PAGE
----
The chaos of life can become overwhelming at times. Deadlines, multiple demands, significant uncertainty in one or more areas of life can make it feel like the world is spinning out of control. No matter how hard we work or how fast we move, the situation doesn’t seem to improve and we feel incredibly stressed and frustrated. We’re at risk of becoming physically sick, mentally exhausted and emotionally burned-out.
A very different, but equally challenging experience occurs when we feel stuck—unable to make a key decision, undertake a major change, or build and sustain momentum in a positive direction. Here are some tips for eliminating stress and jump-starting positive change.
Accept Uncertainty and Eliminate Resistance
The experience of stress is intricately related to the “fight or flight” decision our evolutionary ancestors faced when confronted with predators. Modern residents of Silicon Valley and the San Francisco Bay Area are not often faced with life-or-death situations, but on a biological level, that is how our bodies respond to stress.
Fortunately, there is a third option to the question of fight or flight: acceptance. In the face of uncertainty, simply accept the situation for what it is. Don’t run from it, and don’t mobilize your defenses in a protracted battle for “survival.” Simply acknowledge and understand that things are going to be unpleasant for a while, and begin to focus on a solution. Take the energy that might normally be used for complaining and resisting and apply that to creative problem solving.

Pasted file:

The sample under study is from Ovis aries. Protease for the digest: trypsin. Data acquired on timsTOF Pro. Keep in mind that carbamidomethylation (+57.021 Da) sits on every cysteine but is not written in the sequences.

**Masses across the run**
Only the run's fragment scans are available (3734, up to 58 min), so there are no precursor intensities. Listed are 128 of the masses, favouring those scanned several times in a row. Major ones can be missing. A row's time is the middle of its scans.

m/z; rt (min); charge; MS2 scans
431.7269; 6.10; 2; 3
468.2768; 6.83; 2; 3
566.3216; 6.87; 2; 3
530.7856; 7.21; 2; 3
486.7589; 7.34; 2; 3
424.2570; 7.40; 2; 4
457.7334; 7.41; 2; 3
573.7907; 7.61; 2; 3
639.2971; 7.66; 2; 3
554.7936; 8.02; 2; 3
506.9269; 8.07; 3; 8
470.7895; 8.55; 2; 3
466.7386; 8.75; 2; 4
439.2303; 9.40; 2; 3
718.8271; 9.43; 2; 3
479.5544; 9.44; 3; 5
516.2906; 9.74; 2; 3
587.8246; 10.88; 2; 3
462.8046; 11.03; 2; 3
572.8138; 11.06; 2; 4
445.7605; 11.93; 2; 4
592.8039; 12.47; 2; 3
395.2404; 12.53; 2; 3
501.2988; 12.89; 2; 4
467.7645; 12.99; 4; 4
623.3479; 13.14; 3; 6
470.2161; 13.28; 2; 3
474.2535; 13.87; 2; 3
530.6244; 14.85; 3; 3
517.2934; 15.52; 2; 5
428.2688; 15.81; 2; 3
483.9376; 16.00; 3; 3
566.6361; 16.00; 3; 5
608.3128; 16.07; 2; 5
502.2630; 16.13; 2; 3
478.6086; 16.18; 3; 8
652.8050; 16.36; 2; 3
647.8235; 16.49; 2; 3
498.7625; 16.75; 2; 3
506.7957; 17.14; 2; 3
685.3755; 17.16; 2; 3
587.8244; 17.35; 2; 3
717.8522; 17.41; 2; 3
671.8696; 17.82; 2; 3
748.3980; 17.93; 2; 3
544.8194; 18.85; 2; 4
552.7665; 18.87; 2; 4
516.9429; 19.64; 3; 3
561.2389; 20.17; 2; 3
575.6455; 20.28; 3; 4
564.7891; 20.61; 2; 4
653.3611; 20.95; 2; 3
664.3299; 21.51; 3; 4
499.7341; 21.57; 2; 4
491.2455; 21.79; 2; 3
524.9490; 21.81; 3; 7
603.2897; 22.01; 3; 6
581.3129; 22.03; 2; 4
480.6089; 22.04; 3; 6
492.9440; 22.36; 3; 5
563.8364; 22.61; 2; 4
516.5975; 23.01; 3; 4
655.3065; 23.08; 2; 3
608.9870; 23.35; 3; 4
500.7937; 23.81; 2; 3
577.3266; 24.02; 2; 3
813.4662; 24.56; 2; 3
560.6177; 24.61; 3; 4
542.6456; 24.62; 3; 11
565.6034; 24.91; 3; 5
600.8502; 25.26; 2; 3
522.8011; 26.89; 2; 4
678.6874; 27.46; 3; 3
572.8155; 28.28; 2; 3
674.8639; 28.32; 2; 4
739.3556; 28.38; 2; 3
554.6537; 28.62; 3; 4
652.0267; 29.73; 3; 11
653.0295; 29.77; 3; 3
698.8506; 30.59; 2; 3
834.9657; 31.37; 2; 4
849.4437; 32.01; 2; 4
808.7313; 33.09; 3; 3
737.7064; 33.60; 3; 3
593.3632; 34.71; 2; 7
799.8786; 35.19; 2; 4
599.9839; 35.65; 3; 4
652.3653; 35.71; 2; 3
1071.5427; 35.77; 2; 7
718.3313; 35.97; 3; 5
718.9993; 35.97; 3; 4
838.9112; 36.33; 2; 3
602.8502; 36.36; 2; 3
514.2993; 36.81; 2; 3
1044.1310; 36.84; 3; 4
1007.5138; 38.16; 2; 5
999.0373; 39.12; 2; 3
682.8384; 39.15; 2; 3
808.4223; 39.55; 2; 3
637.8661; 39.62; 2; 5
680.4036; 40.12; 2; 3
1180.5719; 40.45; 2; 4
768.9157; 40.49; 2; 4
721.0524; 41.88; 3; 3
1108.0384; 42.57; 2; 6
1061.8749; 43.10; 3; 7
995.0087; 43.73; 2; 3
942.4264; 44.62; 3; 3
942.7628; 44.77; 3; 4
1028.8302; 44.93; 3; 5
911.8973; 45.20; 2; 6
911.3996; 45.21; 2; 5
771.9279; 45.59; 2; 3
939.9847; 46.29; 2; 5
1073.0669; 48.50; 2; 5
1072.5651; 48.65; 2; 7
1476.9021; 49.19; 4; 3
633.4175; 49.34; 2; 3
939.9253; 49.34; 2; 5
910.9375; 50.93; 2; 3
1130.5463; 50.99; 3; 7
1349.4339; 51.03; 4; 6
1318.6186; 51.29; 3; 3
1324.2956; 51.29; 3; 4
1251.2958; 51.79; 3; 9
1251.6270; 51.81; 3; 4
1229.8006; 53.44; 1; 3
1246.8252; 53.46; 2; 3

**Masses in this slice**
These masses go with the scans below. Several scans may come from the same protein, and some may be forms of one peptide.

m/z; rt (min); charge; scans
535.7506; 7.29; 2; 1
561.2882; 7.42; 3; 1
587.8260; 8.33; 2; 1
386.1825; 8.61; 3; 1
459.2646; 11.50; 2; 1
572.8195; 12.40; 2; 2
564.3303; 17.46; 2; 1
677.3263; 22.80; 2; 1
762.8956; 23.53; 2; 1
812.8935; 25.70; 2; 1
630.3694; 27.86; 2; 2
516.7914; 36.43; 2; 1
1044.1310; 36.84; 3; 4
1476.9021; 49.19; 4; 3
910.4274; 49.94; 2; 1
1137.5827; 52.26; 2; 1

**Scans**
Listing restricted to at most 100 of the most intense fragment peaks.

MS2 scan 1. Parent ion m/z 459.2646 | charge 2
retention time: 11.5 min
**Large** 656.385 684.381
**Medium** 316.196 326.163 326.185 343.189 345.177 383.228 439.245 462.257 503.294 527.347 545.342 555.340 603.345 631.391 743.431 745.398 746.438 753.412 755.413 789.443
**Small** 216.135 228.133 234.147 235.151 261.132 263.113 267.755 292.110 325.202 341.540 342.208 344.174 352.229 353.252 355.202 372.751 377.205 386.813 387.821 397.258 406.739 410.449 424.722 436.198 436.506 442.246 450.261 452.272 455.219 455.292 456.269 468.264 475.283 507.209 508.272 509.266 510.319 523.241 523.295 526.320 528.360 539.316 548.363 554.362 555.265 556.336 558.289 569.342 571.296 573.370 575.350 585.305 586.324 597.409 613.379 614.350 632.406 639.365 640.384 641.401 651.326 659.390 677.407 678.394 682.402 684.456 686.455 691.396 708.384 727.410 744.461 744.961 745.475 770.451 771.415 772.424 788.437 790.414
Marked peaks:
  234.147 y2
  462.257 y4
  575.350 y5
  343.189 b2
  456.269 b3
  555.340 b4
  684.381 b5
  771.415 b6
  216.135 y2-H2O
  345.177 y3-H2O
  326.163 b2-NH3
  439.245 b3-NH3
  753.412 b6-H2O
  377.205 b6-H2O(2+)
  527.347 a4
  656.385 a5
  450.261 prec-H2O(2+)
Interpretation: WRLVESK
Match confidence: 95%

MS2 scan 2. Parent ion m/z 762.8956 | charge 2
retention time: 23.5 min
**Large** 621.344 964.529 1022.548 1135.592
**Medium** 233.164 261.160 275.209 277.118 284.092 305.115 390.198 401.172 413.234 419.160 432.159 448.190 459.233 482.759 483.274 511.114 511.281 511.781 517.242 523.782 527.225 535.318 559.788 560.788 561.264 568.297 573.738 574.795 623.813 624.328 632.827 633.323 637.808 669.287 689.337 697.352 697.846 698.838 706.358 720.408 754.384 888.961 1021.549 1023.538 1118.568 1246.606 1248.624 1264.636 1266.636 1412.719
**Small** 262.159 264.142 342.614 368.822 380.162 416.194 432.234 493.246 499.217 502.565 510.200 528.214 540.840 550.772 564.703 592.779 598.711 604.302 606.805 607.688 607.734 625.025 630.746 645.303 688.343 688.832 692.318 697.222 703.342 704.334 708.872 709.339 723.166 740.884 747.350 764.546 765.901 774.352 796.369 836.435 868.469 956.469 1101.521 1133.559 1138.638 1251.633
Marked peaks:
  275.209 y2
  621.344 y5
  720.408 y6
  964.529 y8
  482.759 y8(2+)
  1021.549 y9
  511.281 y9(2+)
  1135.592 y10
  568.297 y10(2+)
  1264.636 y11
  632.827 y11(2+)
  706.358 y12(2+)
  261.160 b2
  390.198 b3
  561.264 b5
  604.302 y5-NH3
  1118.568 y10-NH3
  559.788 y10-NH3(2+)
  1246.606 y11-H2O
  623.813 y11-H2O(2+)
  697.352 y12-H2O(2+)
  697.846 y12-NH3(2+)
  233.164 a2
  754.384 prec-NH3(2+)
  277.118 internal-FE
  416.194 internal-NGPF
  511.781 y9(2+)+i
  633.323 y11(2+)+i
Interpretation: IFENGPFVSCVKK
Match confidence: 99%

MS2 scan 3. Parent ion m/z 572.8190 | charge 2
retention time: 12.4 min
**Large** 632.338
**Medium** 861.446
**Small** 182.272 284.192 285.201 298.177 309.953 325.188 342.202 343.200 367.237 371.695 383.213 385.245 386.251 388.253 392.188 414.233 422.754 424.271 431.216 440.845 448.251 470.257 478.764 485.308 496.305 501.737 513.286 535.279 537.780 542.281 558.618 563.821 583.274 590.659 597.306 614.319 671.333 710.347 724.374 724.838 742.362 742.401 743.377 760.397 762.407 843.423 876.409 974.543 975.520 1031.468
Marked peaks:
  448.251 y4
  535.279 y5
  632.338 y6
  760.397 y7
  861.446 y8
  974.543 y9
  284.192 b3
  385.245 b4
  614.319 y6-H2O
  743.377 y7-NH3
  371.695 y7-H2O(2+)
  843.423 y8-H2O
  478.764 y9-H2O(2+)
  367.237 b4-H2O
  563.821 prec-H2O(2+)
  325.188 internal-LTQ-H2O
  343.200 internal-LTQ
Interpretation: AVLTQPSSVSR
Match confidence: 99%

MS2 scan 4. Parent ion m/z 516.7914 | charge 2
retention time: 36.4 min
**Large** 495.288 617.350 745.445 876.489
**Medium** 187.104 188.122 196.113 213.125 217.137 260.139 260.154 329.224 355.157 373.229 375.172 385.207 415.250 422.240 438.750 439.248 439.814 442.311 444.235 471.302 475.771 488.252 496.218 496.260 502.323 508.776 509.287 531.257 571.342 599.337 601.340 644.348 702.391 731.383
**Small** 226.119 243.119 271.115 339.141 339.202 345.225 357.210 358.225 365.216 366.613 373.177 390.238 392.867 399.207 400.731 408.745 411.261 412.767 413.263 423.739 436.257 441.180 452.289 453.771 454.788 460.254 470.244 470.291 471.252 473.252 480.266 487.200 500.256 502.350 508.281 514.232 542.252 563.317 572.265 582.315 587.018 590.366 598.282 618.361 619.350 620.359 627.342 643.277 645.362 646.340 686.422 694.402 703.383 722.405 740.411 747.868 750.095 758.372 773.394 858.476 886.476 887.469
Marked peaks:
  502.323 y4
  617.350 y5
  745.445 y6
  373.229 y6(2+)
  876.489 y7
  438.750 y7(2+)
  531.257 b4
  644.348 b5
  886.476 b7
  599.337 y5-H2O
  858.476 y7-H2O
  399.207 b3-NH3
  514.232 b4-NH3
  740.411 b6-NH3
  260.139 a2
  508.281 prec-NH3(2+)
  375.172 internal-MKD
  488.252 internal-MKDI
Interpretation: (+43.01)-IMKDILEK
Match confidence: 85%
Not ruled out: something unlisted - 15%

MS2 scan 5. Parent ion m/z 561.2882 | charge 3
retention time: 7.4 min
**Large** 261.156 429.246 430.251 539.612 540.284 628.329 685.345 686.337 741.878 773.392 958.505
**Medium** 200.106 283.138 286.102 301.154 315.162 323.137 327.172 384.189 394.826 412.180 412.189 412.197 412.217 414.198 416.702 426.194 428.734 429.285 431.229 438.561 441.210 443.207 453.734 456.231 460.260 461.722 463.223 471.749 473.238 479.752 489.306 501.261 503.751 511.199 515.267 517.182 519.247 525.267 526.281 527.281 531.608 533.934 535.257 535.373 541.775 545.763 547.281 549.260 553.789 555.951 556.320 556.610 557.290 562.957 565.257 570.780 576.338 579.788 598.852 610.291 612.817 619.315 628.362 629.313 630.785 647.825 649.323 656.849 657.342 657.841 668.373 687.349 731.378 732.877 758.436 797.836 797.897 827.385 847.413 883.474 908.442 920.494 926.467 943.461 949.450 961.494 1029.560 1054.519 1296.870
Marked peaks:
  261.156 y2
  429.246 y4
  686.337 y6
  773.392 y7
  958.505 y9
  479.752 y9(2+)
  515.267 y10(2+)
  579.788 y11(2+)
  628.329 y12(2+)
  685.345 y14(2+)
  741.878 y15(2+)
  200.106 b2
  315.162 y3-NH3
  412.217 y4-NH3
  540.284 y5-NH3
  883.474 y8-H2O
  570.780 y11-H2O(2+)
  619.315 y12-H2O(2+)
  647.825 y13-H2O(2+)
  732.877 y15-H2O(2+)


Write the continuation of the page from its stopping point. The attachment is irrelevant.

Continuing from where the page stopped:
Become Unattached to Outcomes
Often we add to our own stress by becoming emotionally invested in the outcome of a situation. If the outcome is not what we hoped for, we feel devastated, resentful, and pessimistic about future efforts.
Fortunately, it is possible to be committed to goals without being attached to outcomes. Non-attachment is a key principle in Zen Buddhism, Hinduism and Taoism, and it has excellent applications for business. Learning how to become detached will reduce our fear of failure and our overall stress.
Decision Making vs. Problem Solving
People often get stuck when it comes to making a major decision. “Paralysis of analysis” is a very common experience. One common source of confusion is not recognizing the distinction between decision making (what to do) and problem solving (how to do it). First decide what you ultimately want out of a situation, and understand why it’s important to you. You can handle the how-to later.
Ask Yourself Empowering Questions
Another way to build momentum is to ask good questions—questions that will empower you to take action. For example, “What would be a good first step in resolving this situation to my satisfaction?” Notice that the question implicitly assumes that the question can and will be resolved in a manner acceptable to you. Also notice that the question isn’t asking for the entire solution, but rather just a possible first step.
Keep Momentum Going
The tips mentioned in our blog posts on positive attitude during a job search also apply here. Focus on the positive, be confident in your own abilities, and seek out people who will encourage and reinforce positive messages in your life. Before long you will be back on track—able to manage your stress effectively and act decisively when challenges arise.